Now, there's trouble in fiction city

Six May Novels

May 12, 2002|By Beth Kephart | Beth Kephart,SPECIAL TO THE SUN

I'd like nothing more than to love every new book I come across, to fall within its spell and then return to sing its praises. I'd like the authors I read to feel duly appreciated. I'd like readers of my reviews to flock, en masse, to the nation's bookstores, cash in eager hands.

But the six novels that have shown up on my desk this spring - all of them highly touted, all of them "big" the way publicists use that word "big" - have presented me with a conundrum. There's an emptiness in some of them that I don't know how to counter. There's a sense that perhaps some of these well-hyped writers were not finally seduced by their own dreams.

Into this wilderness, then, I go, looking for grace notes and conviction. First on my list is the most stunning and successful of the six, Lost Nation (Atlantic Monthly, 370 pages, $25), the second novel by the much-acclaimed Jeffrey Lent. With a natural affinity for the mean, lonely landscape of early 19th-century New England, Lent creates a desperate story about a man named Blood and the tough yet pretty 16-year-old prostitute he wins at a brothel during a game of cards.

Together, they journey to a scant New Hampshire town where men seek justice outside the confines of the law and where they settle right in with a tavern and whoring business. Blood's an educated man escaping a tormented past; Sally's just happy to be free of her mother's brothel. The two protagonists edge defensively around each another - half trusting, sometimes succumbing to tenderness.

Lost Nation is a visceral book. Its scenes and characters are full of sweat, smell, rot and contradictions. But to get into the book, readers must first accede to the rhythm of Cormac McCarthy-style sentences that veer from brilliant to convoluted to just plain pretentious. The second sentence of the book - defiant, ornate, almost arrogant - is representative of much that follows.

It's a whole lot of quote, but just a single sentence.

"The man Blood in hobnailed boots and rotting leather breeches and a stinking linen blouse, lank and greasegrimed hair tied at his nape with a thin leather binding cut from a cowhide, goad in hand, staggering at the canted shoulder of the near ox, the girl behind barefoot in a rough shift of the same linen as Blood's shirt, her fancy skirt and bodice in a tight roll jammed down in the back of the cart atop her button-hook boots furred now with green slime, the girl's hair no cleaner than Blood's but untied and tangled, redblonde, her face swollen from the insect delirium that her free hand swiped against, an unceasing ineffectual bat about her head."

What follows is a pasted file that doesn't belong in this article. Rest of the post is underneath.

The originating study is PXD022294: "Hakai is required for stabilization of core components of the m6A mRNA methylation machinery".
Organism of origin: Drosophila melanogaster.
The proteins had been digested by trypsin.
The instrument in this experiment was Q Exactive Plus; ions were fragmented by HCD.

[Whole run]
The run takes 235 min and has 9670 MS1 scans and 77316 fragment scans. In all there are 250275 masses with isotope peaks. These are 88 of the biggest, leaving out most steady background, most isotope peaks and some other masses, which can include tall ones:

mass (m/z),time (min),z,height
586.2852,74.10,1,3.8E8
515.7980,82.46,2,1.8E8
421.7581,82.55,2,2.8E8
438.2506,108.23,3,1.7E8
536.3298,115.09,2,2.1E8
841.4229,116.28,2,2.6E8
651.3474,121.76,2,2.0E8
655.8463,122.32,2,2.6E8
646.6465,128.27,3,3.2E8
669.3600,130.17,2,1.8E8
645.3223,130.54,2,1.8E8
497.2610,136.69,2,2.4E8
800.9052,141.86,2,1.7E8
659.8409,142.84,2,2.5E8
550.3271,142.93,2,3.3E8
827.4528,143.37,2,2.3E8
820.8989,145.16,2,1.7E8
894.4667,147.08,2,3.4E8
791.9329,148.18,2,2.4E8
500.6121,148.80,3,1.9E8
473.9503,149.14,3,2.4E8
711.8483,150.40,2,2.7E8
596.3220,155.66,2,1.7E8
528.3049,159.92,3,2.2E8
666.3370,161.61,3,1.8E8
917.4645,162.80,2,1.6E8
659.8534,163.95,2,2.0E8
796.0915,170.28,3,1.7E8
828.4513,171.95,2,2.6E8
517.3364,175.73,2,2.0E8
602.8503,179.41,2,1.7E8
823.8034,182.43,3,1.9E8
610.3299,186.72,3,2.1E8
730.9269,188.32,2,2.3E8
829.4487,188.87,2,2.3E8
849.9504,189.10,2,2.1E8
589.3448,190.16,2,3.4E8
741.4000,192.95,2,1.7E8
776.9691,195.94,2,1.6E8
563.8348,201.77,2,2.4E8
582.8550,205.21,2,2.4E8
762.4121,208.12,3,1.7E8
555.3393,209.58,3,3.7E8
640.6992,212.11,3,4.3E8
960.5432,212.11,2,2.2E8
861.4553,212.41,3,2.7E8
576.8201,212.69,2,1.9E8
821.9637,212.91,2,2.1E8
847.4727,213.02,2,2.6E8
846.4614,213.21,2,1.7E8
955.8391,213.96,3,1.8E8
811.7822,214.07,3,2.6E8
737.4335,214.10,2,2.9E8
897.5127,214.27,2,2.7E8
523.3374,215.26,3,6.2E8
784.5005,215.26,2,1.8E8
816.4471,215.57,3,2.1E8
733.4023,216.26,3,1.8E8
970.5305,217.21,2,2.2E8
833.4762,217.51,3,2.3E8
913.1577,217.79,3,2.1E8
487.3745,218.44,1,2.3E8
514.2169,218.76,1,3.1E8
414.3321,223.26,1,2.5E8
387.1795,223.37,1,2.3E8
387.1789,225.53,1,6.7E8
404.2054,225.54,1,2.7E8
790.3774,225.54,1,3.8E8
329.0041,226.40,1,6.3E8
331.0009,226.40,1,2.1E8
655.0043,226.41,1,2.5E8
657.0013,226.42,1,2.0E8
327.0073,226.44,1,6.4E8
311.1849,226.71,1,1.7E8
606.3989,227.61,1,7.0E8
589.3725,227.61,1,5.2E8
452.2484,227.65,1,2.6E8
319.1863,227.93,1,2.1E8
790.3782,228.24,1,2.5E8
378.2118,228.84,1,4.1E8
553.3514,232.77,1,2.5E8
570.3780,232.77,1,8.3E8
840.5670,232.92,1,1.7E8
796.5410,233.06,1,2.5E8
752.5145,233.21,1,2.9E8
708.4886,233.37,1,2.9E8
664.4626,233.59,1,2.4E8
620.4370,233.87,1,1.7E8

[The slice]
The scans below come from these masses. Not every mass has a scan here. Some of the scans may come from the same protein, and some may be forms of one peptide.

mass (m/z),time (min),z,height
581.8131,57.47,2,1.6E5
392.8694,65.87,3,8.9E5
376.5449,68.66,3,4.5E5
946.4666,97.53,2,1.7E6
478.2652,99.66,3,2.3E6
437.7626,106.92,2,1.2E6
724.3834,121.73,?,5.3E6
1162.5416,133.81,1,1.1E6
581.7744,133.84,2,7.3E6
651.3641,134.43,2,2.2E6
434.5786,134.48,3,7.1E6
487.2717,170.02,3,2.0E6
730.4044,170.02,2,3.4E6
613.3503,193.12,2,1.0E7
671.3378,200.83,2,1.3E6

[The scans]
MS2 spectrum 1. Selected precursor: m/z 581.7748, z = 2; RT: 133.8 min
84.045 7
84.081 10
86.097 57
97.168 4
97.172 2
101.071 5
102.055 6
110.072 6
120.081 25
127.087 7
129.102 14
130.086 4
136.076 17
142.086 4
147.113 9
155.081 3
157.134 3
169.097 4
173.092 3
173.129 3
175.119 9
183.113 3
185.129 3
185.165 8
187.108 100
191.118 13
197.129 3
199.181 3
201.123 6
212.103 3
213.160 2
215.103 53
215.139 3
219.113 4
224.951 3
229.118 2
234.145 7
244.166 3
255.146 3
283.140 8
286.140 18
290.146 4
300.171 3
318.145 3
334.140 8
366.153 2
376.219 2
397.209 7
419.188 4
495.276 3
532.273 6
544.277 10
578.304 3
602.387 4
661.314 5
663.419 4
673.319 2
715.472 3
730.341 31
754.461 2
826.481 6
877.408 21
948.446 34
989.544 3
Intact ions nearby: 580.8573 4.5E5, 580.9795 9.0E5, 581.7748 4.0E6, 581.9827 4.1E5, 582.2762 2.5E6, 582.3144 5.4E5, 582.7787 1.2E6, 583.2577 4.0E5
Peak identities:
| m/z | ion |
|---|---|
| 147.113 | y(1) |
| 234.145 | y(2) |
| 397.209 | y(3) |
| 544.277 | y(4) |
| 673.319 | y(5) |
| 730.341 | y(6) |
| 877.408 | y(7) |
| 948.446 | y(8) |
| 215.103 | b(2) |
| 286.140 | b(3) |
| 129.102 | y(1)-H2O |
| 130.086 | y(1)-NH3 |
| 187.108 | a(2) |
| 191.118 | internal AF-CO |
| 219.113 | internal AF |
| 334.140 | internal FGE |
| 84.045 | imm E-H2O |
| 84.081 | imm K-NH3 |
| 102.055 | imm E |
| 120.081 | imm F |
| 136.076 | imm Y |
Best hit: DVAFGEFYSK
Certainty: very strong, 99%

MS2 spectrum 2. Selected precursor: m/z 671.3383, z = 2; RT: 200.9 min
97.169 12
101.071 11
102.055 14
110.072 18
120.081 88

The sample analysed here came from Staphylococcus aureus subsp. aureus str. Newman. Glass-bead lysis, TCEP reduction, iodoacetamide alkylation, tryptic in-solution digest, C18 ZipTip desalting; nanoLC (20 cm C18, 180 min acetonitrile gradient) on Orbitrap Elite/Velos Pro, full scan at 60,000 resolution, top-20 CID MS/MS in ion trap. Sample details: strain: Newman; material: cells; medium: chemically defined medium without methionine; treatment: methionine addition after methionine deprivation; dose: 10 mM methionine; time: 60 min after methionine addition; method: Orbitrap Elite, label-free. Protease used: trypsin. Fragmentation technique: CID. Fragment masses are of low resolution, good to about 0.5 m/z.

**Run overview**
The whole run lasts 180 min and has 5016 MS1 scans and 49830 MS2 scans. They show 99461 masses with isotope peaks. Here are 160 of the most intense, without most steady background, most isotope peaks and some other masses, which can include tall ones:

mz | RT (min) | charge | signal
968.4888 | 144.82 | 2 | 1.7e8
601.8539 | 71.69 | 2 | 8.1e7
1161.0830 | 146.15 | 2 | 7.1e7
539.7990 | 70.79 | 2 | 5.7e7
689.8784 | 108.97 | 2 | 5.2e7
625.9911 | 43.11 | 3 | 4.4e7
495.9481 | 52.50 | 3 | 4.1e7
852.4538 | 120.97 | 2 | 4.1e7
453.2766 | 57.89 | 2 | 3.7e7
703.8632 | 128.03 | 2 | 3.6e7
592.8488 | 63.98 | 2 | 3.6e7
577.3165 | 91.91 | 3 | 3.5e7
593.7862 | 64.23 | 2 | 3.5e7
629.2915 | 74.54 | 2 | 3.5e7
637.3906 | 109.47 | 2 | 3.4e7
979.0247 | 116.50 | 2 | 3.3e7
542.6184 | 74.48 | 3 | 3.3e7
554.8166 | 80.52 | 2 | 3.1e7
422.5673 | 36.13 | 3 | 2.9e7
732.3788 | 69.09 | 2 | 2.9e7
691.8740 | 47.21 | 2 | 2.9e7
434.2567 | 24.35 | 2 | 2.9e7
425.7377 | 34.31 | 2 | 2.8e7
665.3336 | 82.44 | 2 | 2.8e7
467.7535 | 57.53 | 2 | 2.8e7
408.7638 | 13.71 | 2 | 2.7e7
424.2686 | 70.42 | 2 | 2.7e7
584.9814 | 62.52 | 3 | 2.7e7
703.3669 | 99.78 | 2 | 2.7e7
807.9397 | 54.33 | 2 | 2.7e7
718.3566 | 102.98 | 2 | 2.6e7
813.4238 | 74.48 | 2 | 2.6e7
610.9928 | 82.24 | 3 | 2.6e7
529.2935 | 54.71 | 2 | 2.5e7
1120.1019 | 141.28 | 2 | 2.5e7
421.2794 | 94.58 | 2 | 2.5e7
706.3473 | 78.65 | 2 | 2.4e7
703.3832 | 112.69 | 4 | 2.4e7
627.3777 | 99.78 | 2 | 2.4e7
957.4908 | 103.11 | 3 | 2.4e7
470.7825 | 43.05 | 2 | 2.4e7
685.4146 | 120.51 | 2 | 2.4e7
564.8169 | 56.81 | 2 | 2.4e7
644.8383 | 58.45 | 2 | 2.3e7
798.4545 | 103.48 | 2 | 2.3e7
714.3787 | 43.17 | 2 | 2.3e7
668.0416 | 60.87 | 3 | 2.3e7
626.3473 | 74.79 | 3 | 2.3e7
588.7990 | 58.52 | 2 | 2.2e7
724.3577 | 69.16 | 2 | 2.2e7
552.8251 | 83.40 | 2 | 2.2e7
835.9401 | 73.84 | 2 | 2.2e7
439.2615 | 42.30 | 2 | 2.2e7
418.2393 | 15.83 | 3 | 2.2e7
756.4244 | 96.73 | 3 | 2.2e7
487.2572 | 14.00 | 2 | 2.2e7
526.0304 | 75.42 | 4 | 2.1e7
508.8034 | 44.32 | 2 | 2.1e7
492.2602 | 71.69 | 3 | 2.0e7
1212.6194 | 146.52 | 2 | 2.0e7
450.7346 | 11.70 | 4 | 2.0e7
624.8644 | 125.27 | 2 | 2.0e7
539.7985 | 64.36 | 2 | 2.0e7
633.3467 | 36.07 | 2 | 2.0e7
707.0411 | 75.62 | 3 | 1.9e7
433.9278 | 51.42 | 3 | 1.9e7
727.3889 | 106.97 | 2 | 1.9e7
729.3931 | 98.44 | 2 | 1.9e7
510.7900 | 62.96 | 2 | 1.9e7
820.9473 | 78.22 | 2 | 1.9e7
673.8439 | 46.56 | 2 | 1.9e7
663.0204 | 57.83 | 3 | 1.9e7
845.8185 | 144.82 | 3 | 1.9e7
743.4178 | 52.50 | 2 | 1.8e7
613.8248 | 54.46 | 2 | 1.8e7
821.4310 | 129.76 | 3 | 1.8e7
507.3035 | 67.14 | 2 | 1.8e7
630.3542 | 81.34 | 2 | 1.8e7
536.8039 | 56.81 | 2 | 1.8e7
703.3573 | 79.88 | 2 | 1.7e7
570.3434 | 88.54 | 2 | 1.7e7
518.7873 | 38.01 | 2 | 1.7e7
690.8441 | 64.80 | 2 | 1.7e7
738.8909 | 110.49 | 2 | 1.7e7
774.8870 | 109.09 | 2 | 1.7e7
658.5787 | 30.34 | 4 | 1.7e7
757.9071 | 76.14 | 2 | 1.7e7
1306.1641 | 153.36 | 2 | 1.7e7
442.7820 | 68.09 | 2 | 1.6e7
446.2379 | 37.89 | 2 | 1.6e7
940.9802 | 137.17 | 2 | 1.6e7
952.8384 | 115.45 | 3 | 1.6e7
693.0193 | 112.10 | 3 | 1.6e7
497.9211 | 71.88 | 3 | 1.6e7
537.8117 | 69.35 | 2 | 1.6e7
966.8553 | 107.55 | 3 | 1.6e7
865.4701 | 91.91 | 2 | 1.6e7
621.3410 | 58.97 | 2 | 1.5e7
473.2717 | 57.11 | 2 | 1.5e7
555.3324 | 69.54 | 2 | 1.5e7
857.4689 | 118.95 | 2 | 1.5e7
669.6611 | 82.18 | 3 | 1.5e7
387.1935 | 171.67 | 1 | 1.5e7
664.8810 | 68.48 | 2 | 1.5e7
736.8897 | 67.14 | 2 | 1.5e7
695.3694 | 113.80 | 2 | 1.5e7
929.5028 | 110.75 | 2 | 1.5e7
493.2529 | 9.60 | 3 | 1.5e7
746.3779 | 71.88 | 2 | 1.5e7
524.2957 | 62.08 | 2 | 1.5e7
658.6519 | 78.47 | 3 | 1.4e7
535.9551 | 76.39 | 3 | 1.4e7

No matter what one thinks of sentences like these, Lost Nation is worth getting, well, lost in. It is rugged, carefully plotted, and thoughtfully constructed, offering a glimpse of a place and time most contemporary novelists simply can't take us to. Despite its language and its bleakness, despite an ending that is disturbingly reminiscent of Cold Mountain, Lost Nation is a powerful and potentially timeless book, one that does deserve the full-court press it's getting.

The same can not be said, unfortunately, of commercial director-turned-writer Marcus Stevens' debut novel, The Curve of the World (Algonquin, 302 pages, $24.95). "Riveting," the flap copy tells us. Eight-city tour. Book optioned for film. And while the summarized plot does indeed seem potentially provocative - a New York businessman escapes into a primeval rain forest after his plane makes an emergency landing in the Congo Basin, only to attempt to return to civilization even as his estranged wife and blind son come searching for him - it's the execution that gets in the way. The prosaic sentences. The thin back story. The Hollywood finale.

I wanted to love this book - it promised to take me to Africa, after all, into the very heart of a riotous darkness - but I kept coming up against the limitations of its craft, the nagging suspicion that the book itself was perhaps never seen as more than a mere steppingstone to the big screen. The Curve of the World will make a most fantastic movie. I wish that it had made a better book.

What is one to say about Jenn Crowell's second novel, Letting the Body Lead (G.P. Putnam, 274 pages, $23.95)? Just 17 when she wrote her first novel, Necessary Madness, Crowell was swept into the literary spotlight, called a sensation, buried with high expectations, rewarded with huge sales. Such early success must be terrifically daunting, and with her new book, set in New York City and Reykjavik, Iceland, Crowell appears both tentative and stymied.

Her central character, a graduate student named Isobel, is "young and gifted," fond of Doc Martens (as Crowell herself is said to be), and embarked on a journey designed to help her come to terms with the size of her own talents and accomplishments.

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